Liz Cooke, of G&D’s editorial team, introduces the March 2021 Health issue of the journal.
There could scarcely be a more fitting time to be launching this latest issue of Gender & Development, which is focusing on health.
As we were commissioning the issue this time last year, it was becoming clear that the COVID-19 outbreak – declared an international public health emergency by the World Health Organization on 30 January 2020 – was not going to be a short-lived affair. Twelve months on, and over two and a half million deaths (and rising) later, the world is still reeling from the effects of this global pandemic. Loved ones have been lost, livelihoods destroyed and while the newly-developed vaccines offer hope, the end is still not in sight.
Unsurprisingly, the pandemic has thrown inequalities of all kinds into sharp relief. While vaccination programmes are being rolled out in the global North, concerns over access to vaccines for those in lower-income countries are growing. Gender disparities are also plain. While evidence points to COVID-19 having worse health outcomes for males, it is apparent that for women, the pandemic is serving to reinforce existing gender inequality, and roll back previous gains for women’s rights.
Although we’d decided to devote an issue of Gender & Development to the subject of health long before COVID-19 was even identified, this issue of the journal nonetheless reflects the impact the pandemic is having. It includes four articles on COVID-19, which consider the effects of coronavirus in very different contexts. In their article, Right to health, right to Live, Louisa Acciari, Juana del Carmen Britez and Andrea del Carmen Morales explore the ways that COVID-19 is affecting the lives of domestic workers in Latin America. The increased level of violence against women and girls seen during the past year has been termed a ‘shadow pandemic’. The article from Neetu John, Charlotte Roy, Mary Mwangi, Neha Raval and Terry McGovern assesses the consequences of the pandemic for hard-to-reach women and girls and their access to Gender-based Violence services in Kenya. And in ‘No one understands what we go through’, Ravikant Kisana and Nioshi Shah explore how women sanitation workers in Pune, India, identify the risks to their health posed by the COVID-19 pandemic. In our final article on the pandemic, Sarine Karajerjian moves the focus to mental health. She explores the challenges faced by Syrian women in Lebanon, who having already suffered the trauma of violence and displacement, are now having to cope with the effects of COVID-19.
Looking beyond COVID-19 to the field of health more broadly, the application of a gender lens reveals -and helps explain – many disparities. The gender inequality and discrimination experienced by women and girls means that they often face greater barriers to health information and care – including sexual and reproductive health services – than men and boys, resulting in worse health outcomes for them. However, harmful gender norms also affect men. Behaviours relating to so-called toxic masculinity can lead men and boys to, for example, smoke and drink more, engage more in risky sexual behaviour and fail to seek help for health problems. And for those people with diverse gender identities, the violence and prejudice they so often encounter, places them at higher risk of HIV and suicide.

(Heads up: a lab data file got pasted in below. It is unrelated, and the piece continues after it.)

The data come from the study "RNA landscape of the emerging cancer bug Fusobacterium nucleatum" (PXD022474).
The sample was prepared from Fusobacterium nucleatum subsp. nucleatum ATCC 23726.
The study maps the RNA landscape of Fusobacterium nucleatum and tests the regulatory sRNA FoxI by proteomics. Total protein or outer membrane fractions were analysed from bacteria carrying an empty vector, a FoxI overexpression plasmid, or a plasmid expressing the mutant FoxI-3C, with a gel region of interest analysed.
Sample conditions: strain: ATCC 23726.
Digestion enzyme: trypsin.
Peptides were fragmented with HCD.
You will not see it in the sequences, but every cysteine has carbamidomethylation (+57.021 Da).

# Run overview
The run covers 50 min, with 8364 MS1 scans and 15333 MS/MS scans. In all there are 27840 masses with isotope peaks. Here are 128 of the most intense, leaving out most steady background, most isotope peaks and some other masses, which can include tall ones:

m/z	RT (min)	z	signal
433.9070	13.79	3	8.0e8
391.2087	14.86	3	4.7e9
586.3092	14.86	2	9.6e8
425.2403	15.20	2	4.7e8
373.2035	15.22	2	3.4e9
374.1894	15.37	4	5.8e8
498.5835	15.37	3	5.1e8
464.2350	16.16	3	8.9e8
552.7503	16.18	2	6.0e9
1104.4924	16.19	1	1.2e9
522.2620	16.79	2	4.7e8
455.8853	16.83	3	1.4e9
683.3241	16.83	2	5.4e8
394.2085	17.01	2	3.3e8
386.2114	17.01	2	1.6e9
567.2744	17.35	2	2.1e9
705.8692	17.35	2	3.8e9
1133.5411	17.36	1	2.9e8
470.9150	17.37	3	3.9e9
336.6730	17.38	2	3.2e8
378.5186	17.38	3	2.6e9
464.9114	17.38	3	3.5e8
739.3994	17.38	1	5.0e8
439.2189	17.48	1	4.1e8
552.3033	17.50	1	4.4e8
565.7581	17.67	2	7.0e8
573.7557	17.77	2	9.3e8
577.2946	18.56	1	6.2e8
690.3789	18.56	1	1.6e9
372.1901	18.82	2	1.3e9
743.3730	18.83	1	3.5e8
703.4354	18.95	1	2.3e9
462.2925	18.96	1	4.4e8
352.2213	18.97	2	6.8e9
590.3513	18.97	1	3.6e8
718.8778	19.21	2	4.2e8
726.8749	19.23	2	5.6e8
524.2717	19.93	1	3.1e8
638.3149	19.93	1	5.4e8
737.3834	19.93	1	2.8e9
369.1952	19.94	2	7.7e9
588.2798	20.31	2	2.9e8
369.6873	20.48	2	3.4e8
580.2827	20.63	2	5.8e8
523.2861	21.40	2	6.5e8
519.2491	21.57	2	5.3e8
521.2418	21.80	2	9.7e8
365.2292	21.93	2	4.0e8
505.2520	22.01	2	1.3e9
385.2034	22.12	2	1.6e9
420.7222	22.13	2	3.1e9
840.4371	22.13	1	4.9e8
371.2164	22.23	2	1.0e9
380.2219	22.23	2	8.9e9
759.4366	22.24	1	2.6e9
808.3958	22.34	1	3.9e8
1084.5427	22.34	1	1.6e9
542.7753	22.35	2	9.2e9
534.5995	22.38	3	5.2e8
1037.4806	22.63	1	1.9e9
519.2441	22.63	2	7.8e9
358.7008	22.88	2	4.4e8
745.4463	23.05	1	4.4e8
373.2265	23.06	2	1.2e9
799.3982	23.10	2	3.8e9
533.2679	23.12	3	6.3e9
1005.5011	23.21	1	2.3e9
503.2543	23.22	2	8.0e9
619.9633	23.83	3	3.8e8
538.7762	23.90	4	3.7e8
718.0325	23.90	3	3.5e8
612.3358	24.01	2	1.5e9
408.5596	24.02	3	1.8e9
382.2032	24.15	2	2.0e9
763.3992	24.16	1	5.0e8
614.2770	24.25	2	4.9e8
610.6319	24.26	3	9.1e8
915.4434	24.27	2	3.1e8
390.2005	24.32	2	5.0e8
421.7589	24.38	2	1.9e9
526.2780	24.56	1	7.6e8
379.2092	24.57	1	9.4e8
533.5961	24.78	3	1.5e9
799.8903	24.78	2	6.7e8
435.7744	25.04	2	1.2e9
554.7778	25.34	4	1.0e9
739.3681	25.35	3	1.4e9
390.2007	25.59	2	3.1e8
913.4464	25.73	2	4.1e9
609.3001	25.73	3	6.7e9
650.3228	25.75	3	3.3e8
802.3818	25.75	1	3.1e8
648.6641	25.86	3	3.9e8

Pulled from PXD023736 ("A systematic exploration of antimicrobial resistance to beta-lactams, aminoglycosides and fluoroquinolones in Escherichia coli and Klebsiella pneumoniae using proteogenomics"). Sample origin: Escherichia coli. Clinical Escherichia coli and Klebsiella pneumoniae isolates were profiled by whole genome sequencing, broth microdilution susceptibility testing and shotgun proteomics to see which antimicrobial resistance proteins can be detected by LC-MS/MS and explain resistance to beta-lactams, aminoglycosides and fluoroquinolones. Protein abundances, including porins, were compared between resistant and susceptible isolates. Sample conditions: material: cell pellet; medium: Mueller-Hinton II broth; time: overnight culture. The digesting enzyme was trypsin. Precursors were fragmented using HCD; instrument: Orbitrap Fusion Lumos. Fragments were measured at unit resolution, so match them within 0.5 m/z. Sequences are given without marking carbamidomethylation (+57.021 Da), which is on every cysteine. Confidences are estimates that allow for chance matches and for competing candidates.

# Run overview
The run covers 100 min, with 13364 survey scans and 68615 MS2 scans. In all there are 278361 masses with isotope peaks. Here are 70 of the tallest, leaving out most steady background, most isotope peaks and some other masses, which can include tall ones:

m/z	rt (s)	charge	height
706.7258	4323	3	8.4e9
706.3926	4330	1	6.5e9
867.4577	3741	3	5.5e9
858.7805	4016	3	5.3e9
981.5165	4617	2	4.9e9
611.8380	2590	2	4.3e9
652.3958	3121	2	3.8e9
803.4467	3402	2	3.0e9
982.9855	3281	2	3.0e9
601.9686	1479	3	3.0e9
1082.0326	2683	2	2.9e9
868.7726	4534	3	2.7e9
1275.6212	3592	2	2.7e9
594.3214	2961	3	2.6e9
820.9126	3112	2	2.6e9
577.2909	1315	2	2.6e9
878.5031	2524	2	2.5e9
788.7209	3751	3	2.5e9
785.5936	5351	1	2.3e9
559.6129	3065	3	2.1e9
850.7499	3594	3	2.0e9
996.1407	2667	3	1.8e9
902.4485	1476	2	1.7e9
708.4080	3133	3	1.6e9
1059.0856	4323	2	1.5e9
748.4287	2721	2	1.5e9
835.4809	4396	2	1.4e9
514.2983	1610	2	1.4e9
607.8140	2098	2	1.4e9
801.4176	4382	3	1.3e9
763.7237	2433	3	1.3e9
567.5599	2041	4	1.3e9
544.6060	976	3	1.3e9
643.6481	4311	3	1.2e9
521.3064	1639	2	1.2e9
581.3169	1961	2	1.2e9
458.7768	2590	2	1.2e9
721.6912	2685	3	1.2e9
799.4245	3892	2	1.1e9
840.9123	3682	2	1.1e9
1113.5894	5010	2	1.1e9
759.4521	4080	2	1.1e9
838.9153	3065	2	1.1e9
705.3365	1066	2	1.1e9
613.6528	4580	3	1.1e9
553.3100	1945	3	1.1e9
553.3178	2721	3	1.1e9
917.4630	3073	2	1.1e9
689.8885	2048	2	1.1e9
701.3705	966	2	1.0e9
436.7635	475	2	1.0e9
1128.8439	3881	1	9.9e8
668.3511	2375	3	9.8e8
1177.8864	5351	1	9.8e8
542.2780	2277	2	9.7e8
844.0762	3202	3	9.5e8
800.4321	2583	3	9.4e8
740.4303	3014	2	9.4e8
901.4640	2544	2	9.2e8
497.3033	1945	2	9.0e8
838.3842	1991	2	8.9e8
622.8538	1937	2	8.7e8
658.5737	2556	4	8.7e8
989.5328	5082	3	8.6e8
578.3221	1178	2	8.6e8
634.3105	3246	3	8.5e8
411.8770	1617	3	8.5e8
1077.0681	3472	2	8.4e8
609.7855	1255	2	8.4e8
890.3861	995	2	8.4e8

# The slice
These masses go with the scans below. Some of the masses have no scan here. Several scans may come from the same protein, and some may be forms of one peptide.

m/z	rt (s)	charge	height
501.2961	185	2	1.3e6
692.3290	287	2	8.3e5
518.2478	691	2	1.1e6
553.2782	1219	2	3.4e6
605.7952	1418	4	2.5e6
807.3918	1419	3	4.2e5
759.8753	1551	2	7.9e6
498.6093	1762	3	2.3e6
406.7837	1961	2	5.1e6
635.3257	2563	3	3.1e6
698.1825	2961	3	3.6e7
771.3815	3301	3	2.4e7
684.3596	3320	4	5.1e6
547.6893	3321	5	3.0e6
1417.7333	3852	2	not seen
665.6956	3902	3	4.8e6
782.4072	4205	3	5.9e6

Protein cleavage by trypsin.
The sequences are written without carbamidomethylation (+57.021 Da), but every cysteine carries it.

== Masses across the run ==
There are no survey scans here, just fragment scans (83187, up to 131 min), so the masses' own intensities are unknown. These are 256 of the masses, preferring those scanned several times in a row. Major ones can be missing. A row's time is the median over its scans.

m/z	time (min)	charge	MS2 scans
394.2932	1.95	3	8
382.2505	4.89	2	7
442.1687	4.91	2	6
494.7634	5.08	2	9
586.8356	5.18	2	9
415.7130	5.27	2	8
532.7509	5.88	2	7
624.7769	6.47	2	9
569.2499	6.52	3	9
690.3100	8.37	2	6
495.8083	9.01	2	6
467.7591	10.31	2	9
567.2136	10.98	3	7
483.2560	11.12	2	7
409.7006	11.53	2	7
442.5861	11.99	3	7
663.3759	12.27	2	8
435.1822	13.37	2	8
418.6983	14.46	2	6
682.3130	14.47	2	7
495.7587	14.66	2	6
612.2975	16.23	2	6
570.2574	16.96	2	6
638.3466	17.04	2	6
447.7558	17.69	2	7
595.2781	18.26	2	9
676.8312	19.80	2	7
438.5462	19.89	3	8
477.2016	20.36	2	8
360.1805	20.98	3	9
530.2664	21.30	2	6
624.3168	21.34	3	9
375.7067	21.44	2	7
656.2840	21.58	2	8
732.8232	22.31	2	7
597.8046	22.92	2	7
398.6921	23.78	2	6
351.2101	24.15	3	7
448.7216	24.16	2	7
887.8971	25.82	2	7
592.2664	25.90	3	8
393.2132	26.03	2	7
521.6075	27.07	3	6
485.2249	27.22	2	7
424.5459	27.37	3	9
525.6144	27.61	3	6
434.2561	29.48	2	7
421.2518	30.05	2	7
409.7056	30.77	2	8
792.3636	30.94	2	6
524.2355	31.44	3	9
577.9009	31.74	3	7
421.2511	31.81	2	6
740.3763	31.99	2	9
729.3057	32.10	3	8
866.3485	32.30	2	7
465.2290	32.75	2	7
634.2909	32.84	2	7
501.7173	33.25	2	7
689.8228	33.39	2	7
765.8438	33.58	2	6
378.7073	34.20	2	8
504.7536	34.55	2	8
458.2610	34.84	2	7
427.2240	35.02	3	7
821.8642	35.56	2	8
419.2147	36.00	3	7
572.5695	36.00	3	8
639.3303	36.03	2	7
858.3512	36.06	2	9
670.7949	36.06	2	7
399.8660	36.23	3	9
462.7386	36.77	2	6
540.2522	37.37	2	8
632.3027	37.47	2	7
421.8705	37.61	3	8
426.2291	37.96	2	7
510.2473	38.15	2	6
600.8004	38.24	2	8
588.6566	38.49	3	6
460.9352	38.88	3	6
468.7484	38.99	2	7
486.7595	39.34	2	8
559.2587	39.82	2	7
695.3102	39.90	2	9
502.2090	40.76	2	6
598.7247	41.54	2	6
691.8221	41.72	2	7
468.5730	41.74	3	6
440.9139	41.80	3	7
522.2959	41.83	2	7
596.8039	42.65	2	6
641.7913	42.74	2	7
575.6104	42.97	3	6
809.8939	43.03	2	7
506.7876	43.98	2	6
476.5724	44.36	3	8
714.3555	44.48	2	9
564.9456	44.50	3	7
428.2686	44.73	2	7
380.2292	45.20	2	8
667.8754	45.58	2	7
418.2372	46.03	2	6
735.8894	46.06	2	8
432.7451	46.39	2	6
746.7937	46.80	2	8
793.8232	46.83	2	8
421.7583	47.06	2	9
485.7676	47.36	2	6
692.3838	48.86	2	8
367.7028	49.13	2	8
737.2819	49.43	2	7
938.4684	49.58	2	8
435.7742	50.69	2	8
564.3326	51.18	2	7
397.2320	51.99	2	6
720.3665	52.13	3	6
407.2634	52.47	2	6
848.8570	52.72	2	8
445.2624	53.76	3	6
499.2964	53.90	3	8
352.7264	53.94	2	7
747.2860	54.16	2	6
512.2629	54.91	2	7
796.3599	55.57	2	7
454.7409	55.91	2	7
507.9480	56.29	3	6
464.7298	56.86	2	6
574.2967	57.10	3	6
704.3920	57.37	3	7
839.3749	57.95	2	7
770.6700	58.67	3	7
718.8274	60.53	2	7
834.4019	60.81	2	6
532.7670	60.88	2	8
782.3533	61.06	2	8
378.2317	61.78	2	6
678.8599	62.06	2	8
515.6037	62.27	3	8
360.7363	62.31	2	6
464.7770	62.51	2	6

However, as all the articles in this issue of Gender & Development show, gender inequality is only part of the picture.
As well as our biological sex, our gender identity and sexuality, where we live in the world, our race, socio-economic status, age, caste, religion, and more, all affect whether we will experience good (or bad) health, and have access to effective treatment and care when we need it. The importance for our health of these overlapping or, intersecting, aspects of our identity is increasingly being acknowledged. While developments in medical science have been and continue to be of crucial importance (with the caveat that these developments can come with inbuilt sexual, gender and racial prejudice and discrimination), we need the social and economic factors that shape our lives to be recognised as central elements in determining our health and well-being. Feminists in the health sector are advocating for an intersectional feminist understanding of what influences our health. In this issue of Gender & Development, for example, Debjani Barman and Manasee Mishra ask, in their article on ageing women in the Indian Sundarbans, ask how is eye care seeking affected by intersectional experiences? And as part of this intersectional approach, at the global level, there must be a recognition of the history that has led to the gross health inequalities between the global North and the global South we see today. This history continues to shape the global health system. Calls are growing, therefore, for a decolonisation of global health. Claire Somerville and Khatia Munguambe’s article, The rise of non-communicable disease (NCDs) in Mozambique: decolonising gender and global health addresses this issue.
For every one of us to enjoy the best possible health, and the best possible health care, will take much work. That work needs to be informed by a real appreciation of the sometimes complex interplay of factors that affect our health and wellbeing. Only by shining a light on everything that contributes to good and bad health will we achieve better health for all.
We hope that this issue of Gender & Development, with its articles from a diverse group of feminists, researchers and practitioners, covering a wide range of health issues and contexts, will help towards this goal.
And as COVID-19 continues to underscore and exacerbate existing inequalities of all kinds around the world, we hope, along with so many others, to see a better, fairer future once the pandemic has subsided.